“The West” and “Non-West” in the Space of International Relations Theory

Abstract


Recently the question of “pro-Western” orientation of the IR theory turned to become in the center of the academic discussions. Its critics as well as the adherents of “non-Western” theories are partly right. Really, during more than one and a half century the theory of international relations, born and developed mostly in the West had been mostly supporting the ideas, being forms first in Europe, later in the USA. The Anglo-Saxon authors are still dominating in the discipline, not only quantitatively (the huge scale of the publications of literature and professional magazines in English plus influence of the universities and scientific centers) as well as qualitatively (impressive financing opens the possibilities for the working out of the new ideas and the development of the ideas of different “schools” of thought - political realism, liberalism, constructivism, postmodernism, post-Marxism etc.). In the theories of IR was felt ideological biases. But on the wave of decolonization and later, in the context of the rising of Asian and other countries in world politics, the “Western” dominance was challenged by the IR-scholars from PR of Chine, India etc., who try to construct their own theories of international relations. The balance is slowly but continuously changing. But “Non-Western” theories are also not free from the ideological biases. Quite often they reject or severely criticize “Western” theories just because of their origin. Even more often they in fact continue to develop the same “Western” ideas, just adding to them the local thinker’s names or mentioning some national traditions or religious and cultural heritage. But if the Theory of international relations is a science, then, strictly speaking, in what country its main personalities were born and what language they were speaking, is not important. Obviously, the elements of ideology would be present. Just like any other social science, which deals not only with structures, but with human beings as well, it would be inevitably ideological. But it does not mean that theory may be identified with ideology. To solve this problem is possible through deconstruction of the theories, their “cleaning” of too obvious ideological moments - so the position of the IR scholar has to be a priori critical but preserving already achieved essence.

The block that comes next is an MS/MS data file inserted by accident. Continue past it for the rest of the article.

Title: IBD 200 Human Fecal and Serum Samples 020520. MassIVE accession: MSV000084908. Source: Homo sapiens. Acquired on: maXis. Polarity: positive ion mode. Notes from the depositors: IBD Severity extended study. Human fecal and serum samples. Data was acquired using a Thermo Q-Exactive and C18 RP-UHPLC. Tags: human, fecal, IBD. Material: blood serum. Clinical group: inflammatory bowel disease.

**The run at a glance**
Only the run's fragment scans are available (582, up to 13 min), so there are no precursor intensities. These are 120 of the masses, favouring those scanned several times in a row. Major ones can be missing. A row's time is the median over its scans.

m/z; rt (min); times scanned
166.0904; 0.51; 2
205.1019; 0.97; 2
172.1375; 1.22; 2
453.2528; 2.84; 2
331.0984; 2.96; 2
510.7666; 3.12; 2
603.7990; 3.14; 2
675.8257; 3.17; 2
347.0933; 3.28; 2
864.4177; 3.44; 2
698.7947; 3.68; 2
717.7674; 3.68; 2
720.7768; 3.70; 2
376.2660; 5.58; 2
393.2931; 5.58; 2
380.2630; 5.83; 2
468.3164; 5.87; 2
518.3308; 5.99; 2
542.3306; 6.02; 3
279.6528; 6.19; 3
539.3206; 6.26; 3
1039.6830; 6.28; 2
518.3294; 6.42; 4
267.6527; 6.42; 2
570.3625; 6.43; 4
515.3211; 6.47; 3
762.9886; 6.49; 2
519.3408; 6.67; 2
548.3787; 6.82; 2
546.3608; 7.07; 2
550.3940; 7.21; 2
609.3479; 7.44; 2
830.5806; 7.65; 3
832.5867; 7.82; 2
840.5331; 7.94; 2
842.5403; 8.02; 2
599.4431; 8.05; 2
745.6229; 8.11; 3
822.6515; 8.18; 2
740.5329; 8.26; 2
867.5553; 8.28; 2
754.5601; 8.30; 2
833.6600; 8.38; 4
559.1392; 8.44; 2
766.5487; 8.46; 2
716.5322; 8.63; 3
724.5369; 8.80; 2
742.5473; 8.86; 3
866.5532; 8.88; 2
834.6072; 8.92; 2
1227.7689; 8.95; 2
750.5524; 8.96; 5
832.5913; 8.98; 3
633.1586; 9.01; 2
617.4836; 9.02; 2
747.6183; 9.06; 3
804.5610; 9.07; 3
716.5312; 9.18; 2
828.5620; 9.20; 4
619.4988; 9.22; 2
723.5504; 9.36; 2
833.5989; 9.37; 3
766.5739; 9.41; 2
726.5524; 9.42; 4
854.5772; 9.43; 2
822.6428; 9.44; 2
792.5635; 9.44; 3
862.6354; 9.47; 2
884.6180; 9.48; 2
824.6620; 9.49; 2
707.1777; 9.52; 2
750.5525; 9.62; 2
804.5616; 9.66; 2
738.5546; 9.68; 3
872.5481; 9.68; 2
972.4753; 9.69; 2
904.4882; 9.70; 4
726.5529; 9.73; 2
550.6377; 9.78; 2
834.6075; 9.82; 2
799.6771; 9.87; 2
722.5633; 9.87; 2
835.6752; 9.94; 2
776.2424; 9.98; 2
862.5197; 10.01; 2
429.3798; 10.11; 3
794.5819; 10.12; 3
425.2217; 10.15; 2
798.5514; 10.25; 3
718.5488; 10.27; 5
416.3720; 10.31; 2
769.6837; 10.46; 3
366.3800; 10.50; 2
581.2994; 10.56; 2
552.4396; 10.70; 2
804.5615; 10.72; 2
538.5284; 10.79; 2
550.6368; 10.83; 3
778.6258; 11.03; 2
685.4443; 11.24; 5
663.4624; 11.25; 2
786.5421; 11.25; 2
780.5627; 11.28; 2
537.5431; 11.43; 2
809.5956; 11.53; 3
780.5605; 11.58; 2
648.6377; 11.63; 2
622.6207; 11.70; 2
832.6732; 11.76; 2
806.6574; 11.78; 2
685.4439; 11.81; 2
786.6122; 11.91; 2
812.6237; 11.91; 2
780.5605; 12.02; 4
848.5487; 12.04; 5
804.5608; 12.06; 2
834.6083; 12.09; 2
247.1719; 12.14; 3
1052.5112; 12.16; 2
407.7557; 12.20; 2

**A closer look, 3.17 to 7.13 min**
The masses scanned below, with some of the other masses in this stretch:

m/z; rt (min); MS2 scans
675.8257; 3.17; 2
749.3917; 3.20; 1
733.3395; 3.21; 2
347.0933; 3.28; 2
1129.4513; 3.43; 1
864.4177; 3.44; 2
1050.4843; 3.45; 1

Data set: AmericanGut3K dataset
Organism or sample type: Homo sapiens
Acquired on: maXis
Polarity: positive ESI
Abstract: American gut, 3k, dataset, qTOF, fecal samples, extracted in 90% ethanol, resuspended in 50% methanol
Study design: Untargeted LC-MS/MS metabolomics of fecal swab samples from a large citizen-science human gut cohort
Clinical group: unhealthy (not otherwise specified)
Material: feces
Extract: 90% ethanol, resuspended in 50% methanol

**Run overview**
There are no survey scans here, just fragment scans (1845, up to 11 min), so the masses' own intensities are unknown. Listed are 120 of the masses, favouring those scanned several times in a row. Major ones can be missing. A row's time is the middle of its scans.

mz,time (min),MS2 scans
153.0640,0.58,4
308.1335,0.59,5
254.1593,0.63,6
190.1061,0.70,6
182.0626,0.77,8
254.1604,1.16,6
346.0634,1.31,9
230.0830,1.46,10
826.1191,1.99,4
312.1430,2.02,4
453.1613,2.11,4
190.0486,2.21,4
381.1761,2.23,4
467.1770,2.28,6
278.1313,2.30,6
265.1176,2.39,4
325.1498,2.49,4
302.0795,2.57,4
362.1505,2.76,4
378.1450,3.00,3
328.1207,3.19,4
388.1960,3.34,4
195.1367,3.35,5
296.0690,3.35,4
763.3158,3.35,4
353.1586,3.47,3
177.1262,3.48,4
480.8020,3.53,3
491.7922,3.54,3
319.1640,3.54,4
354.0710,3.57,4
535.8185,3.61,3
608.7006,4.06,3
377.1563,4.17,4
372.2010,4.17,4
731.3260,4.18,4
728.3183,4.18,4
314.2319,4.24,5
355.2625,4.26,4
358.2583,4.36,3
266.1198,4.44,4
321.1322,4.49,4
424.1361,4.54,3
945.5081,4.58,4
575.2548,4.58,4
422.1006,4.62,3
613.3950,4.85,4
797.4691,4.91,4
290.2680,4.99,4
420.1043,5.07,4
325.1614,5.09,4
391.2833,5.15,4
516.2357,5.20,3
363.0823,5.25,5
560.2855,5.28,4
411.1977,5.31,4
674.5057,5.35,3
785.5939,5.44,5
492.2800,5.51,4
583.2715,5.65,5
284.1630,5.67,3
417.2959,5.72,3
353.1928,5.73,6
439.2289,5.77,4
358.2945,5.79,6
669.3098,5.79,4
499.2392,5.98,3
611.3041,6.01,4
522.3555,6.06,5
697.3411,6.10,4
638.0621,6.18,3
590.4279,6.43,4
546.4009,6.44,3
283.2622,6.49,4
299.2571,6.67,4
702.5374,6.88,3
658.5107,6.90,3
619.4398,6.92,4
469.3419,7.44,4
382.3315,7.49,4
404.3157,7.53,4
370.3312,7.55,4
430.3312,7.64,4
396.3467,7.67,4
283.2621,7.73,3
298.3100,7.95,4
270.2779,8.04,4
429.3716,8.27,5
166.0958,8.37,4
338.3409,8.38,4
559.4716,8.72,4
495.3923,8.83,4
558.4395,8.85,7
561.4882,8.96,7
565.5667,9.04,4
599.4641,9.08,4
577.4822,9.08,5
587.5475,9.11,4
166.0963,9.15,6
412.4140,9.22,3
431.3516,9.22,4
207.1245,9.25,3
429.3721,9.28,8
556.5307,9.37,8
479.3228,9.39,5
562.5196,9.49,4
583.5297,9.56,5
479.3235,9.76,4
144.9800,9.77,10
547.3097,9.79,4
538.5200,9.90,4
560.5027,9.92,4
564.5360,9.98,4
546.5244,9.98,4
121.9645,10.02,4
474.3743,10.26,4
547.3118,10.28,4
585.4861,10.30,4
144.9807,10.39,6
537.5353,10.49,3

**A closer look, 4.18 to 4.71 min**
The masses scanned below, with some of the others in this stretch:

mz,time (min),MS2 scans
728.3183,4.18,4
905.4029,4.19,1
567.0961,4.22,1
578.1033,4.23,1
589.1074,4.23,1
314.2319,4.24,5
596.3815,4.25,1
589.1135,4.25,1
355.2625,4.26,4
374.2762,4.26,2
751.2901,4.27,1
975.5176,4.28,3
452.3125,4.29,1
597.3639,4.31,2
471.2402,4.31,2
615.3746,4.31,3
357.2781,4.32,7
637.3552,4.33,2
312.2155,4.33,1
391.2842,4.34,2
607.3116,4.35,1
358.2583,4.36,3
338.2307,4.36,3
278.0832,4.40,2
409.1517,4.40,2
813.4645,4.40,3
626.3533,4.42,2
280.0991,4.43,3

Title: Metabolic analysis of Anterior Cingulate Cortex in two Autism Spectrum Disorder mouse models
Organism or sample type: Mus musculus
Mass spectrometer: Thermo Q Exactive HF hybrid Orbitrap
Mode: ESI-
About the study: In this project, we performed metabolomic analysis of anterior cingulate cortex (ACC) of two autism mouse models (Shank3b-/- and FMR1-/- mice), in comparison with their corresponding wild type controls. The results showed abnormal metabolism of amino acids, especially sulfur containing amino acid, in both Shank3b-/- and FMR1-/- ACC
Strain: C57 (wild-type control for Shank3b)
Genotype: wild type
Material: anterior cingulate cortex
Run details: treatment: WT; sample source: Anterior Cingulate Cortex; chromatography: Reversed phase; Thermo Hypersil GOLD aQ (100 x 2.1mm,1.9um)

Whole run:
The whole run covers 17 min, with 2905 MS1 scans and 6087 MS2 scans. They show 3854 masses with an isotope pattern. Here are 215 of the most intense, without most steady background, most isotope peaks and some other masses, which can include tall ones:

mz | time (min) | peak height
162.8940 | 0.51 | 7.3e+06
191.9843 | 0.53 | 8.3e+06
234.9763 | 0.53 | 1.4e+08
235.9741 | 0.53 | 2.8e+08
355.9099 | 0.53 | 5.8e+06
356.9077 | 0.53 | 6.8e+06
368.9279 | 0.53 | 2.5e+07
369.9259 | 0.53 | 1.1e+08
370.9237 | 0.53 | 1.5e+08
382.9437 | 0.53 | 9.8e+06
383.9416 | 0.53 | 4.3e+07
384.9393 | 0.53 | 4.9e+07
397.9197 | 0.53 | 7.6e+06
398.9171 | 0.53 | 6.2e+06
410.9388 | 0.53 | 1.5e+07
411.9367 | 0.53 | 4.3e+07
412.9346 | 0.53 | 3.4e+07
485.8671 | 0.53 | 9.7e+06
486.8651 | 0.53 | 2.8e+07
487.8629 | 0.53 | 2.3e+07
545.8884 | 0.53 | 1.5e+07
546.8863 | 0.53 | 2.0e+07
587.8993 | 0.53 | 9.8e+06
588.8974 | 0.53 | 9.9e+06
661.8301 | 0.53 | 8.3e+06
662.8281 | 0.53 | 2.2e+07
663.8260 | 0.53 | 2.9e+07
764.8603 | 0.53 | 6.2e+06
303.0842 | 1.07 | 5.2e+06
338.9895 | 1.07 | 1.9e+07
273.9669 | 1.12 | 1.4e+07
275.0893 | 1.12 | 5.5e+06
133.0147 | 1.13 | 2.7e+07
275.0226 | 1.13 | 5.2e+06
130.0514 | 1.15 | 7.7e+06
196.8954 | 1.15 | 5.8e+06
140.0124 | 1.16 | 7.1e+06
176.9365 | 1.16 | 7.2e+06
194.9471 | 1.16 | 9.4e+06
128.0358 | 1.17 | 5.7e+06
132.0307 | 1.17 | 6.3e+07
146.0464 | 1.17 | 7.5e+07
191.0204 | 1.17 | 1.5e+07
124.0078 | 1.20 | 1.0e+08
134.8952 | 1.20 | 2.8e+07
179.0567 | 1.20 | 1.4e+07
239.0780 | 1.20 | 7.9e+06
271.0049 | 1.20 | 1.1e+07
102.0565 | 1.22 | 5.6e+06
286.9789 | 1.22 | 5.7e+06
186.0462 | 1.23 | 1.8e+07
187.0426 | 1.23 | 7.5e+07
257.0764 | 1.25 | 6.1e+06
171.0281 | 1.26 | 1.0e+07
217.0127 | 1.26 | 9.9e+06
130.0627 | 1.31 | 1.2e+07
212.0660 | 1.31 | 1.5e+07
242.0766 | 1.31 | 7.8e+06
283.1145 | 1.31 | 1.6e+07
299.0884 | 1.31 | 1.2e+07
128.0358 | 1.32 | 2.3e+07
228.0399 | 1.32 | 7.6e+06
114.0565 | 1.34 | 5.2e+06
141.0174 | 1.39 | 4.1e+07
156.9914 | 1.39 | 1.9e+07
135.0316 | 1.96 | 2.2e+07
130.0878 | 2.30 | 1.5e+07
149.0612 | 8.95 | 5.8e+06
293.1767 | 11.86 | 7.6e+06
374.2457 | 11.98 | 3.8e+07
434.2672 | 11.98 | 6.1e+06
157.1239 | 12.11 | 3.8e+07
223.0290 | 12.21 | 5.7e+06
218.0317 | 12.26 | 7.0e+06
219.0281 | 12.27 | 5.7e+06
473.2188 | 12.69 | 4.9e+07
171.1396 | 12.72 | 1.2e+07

Tatyana Aleksandrovna Alekseeva

Principal contact for editorial correspondence.
ataleks@mail.ru
MGIMO University of Ministry of Foreign Affairs of the Russian Federation Moscow, Russia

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